The Secret History of Female and Nonbinary Occultists
A new book examines how supernatural beliefs have often offered a voice, visibility, and vulnerabilities.
In Atlas Obscura’s Q&A series She Was There, we talk to female scholars who are writing long-forgotten women back into history.
On Thursday, April 18, 1985, Nancy Reagan sat down for tea with an unusual friend. In a quiet corner of the White House, the pair discussed the previous night’s dinner, and how the secretary of state tried to dance with a young starlet. Then they got down to business—the president’s schedule. Would this weekend trip to Camp David be a good one? Should they avoid, say, horses? Nancy took careful notes: when to go outside, when to be careful, what days were “very bad.”
That friend was Joan Quiggly, a psychic medium. In his memoir, For The Record, Don Regan complained how “virtually every major move and decision the Reagans made during my time as White House Chief of Staff was cleared in advance with this woman in San Francisco who drew up horoscopes to make certain that the planets were in a favorable alignment for the enterprise.”
Quiggly was not the first medium to hold sway over American politics. In the 1920s, astrologer Madame Marcia advised first ladies Edith Wilson and Florence Harding. Mary Todd Lincoln held séances to talk to her dead son, Willie, in the White House’s Red Room. In their new book, Toil and Trouble: A Women’s History of the Occult, Lisa Kröger and Melanie Anderson trace the women and nonbinary people who have shaped the occult—and used it to gain personal and political power.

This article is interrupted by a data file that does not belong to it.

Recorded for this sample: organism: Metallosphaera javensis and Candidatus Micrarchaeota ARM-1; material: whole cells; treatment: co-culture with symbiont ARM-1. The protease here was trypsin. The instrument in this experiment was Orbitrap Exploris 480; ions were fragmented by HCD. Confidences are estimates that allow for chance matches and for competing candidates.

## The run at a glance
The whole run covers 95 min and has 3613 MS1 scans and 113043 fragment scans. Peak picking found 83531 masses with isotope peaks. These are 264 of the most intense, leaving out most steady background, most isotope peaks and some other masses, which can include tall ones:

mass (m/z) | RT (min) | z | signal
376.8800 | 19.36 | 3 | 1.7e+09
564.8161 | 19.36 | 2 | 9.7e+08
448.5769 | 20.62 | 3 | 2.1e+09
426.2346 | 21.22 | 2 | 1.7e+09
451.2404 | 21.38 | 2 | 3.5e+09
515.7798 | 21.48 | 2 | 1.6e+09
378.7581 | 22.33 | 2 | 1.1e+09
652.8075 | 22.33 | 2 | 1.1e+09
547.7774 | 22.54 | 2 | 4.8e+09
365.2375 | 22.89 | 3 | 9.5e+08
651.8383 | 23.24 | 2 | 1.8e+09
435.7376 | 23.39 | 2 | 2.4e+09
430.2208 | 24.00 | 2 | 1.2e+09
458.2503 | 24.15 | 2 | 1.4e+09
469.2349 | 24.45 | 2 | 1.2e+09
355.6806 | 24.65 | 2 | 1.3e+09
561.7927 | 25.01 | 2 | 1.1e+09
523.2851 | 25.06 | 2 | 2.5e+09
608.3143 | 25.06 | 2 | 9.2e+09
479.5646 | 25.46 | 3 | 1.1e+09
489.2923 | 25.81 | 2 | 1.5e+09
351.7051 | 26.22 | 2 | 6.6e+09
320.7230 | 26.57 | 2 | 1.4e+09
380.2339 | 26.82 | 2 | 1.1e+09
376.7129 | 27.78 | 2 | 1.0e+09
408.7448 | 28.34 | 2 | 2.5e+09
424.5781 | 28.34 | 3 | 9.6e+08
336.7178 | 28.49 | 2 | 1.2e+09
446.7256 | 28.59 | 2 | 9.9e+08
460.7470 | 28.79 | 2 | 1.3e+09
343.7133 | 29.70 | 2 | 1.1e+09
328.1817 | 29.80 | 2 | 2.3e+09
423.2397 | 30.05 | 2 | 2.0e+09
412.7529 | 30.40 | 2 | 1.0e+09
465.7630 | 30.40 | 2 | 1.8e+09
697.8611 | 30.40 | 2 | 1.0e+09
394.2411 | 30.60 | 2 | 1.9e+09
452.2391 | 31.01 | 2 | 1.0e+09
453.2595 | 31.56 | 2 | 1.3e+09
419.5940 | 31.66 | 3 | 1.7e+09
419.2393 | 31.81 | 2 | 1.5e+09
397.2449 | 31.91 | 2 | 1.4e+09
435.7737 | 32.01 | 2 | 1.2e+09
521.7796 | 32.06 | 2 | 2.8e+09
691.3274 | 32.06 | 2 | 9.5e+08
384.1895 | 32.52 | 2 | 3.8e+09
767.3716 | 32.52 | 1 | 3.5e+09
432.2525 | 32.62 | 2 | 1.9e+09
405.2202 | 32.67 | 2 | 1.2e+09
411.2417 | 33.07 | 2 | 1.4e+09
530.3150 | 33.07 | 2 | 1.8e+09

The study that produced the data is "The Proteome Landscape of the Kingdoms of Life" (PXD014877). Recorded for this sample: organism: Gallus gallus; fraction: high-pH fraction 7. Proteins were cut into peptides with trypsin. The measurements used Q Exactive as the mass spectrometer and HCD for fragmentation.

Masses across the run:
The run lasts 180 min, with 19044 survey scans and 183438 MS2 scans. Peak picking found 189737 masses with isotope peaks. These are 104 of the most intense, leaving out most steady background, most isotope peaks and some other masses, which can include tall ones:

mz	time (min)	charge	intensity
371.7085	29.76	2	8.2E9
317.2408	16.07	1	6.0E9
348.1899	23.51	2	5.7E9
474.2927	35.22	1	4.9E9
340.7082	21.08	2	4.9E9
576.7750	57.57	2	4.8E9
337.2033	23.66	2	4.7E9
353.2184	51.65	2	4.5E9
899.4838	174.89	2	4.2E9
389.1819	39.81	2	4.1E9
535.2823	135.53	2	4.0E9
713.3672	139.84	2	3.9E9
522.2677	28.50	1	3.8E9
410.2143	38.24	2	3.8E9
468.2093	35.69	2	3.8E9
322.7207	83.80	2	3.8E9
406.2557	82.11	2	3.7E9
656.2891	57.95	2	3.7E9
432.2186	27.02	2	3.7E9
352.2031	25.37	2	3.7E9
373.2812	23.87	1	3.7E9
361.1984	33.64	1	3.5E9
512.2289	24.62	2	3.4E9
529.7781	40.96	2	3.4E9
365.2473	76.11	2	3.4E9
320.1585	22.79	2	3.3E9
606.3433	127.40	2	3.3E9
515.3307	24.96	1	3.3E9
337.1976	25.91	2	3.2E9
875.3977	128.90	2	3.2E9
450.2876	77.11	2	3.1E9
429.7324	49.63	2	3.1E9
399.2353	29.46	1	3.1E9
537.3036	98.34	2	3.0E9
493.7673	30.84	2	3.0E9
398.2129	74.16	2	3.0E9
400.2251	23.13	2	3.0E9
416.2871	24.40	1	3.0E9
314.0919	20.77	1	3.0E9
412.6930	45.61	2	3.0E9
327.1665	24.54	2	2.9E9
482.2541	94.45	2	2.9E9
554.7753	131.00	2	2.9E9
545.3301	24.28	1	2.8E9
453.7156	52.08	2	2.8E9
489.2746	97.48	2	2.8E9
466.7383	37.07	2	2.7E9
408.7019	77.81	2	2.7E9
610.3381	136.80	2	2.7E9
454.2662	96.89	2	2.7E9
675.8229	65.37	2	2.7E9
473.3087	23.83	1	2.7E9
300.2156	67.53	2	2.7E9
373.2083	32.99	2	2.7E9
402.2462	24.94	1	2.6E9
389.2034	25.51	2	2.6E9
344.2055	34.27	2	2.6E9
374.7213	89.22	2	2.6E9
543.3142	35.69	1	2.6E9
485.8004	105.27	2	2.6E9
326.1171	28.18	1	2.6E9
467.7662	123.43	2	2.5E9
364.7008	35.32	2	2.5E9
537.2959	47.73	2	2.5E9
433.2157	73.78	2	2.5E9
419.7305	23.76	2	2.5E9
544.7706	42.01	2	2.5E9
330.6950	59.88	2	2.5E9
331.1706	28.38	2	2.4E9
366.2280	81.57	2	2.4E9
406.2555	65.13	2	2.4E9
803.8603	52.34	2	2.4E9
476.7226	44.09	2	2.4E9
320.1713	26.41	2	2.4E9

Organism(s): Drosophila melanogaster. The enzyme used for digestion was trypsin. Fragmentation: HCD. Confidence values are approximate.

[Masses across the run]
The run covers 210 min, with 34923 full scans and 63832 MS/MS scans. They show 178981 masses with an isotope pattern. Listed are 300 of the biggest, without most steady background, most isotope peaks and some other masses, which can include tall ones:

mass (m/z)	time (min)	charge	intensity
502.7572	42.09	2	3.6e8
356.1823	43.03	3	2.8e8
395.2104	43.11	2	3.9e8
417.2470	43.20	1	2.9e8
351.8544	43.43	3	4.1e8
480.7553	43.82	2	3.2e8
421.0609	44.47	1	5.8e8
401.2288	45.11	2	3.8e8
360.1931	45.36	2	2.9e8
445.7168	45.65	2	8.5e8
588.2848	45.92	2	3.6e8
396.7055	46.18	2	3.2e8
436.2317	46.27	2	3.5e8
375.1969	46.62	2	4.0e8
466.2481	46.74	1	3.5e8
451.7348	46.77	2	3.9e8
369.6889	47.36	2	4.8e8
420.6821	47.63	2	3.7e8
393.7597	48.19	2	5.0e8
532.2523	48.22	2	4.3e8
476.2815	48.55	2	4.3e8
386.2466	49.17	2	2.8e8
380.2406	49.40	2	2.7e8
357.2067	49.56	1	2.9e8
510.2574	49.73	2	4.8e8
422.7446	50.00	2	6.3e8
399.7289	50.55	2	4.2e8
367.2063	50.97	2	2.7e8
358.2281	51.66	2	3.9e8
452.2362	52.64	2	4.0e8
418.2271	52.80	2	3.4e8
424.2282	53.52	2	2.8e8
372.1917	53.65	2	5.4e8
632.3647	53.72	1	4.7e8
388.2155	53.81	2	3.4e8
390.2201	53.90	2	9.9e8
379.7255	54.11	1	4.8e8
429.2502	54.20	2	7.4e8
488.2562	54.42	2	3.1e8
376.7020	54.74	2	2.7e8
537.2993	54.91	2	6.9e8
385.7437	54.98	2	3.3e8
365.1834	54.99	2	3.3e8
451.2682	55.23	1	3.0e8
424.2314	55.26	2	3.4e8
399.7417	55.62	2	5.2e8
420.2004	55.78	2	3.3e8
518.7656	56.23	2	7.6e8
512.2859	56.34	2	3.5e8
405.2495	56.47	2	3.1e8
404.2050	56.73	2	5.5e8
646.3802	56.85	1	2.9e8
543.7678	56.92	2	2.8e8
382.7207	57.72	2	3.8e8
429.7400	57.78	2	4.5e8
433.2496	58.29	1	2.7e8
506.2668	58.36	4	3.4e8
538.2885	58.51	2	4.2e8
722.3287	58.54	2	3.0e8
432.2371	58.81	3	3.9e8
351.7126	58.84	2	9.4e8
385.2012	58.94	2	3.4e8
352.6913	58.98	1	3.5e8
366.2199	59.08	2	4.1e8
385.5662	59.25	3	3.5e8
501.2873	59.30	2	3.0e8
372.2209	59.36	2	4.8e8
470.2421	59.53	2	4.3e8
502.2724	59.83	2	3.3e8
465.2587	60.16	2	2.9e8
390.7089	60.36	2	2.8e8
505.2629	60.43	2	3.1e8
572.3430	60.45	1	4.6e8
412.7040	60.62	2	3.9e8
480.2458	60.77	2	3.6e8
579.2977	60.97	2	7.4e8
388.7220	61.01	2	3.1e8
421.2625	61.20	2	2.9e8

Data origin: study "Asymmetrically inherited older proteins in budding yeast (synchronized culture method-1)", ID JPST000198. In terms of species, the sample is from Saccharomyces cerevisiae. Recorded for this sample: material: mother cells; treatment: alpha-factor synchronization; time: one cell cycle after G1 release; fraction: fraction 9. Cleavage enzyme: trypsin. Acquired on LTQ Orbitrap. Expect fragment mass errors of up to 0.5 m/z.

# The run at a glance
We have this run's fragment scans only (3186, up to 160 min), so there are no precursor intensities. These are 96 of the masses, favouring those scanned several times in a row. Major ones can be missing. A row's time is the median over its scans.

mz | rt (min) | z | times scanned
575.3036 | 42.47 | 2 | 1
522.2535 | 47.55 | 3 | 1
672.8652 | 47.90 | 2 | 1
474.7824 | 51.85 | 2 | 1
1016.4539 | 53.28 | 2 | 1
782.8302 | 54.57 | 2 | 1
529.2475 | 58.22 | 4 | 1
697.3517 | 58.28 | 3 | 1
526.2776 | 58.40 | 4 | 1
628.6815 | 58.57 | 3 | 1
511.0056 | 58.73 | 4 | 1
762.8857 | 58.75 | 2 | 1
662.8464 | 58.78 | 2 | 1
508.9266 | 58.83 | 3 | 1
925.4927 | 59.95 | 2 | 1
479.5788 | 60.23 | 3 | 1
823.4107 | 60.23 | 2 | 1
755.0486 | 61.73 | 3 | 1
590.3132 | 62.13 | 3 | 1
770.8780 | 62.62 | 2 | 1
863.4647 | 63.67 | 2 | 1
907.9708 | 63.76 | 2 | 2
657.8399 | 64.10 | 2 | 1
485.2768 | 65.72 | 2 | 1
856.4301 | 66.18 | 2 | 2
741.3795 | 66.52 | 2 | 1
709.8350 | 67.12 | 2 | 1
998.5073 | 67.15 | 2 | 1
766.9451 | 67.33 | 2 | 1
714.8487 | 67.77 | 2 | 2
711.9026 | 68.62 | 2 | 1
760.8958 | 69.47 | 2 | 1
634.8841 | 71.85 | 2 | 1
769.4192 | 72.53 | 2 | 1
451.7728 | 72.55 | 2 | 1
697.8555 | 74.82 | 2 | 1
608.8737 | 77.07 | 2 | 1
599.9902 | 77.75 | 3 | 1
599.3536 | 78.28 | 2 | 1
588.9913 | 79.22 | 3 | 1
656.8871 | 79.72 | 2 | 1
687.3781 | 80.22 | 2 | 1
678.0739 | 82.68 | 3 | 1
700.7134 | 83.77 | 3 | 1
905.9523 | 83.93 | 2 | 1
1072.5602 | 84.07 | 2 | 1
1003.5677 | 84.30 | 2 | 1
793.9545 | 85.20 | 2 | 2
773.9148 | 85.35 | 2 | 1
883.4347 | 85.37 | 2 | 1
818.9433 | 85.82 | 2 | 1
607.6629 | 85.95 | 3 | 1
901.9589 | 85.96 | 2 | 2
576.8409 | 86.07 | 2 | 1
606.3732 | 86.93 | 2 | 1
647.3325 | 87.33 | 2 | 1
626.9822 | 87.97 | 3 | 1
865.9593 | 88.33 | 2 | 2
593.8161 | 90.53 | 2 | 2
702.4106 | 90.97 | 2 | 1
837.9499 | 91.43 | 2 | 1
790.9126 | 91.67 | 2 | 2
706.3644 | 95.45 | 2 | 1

Atlas Obscura spoke with Kröger and Anderson about the social power of occult movements, Benjamin Franklin’s very talkative ghost, and patriarchy in the occult today.
In the United States, how were women able to gain power through occult movements?
Lisa Kröger: I think it was in Spiritualism in the 19th century, that was when we really saw a lot of women taking control of their own voices and their own ideas. But in a safe way. In that time period, “good respectable women” were supposed to stay at home. A good woman was not supposed to be a loud woman. She was not supposed to share her ideas on anything, but especially on religion and politics.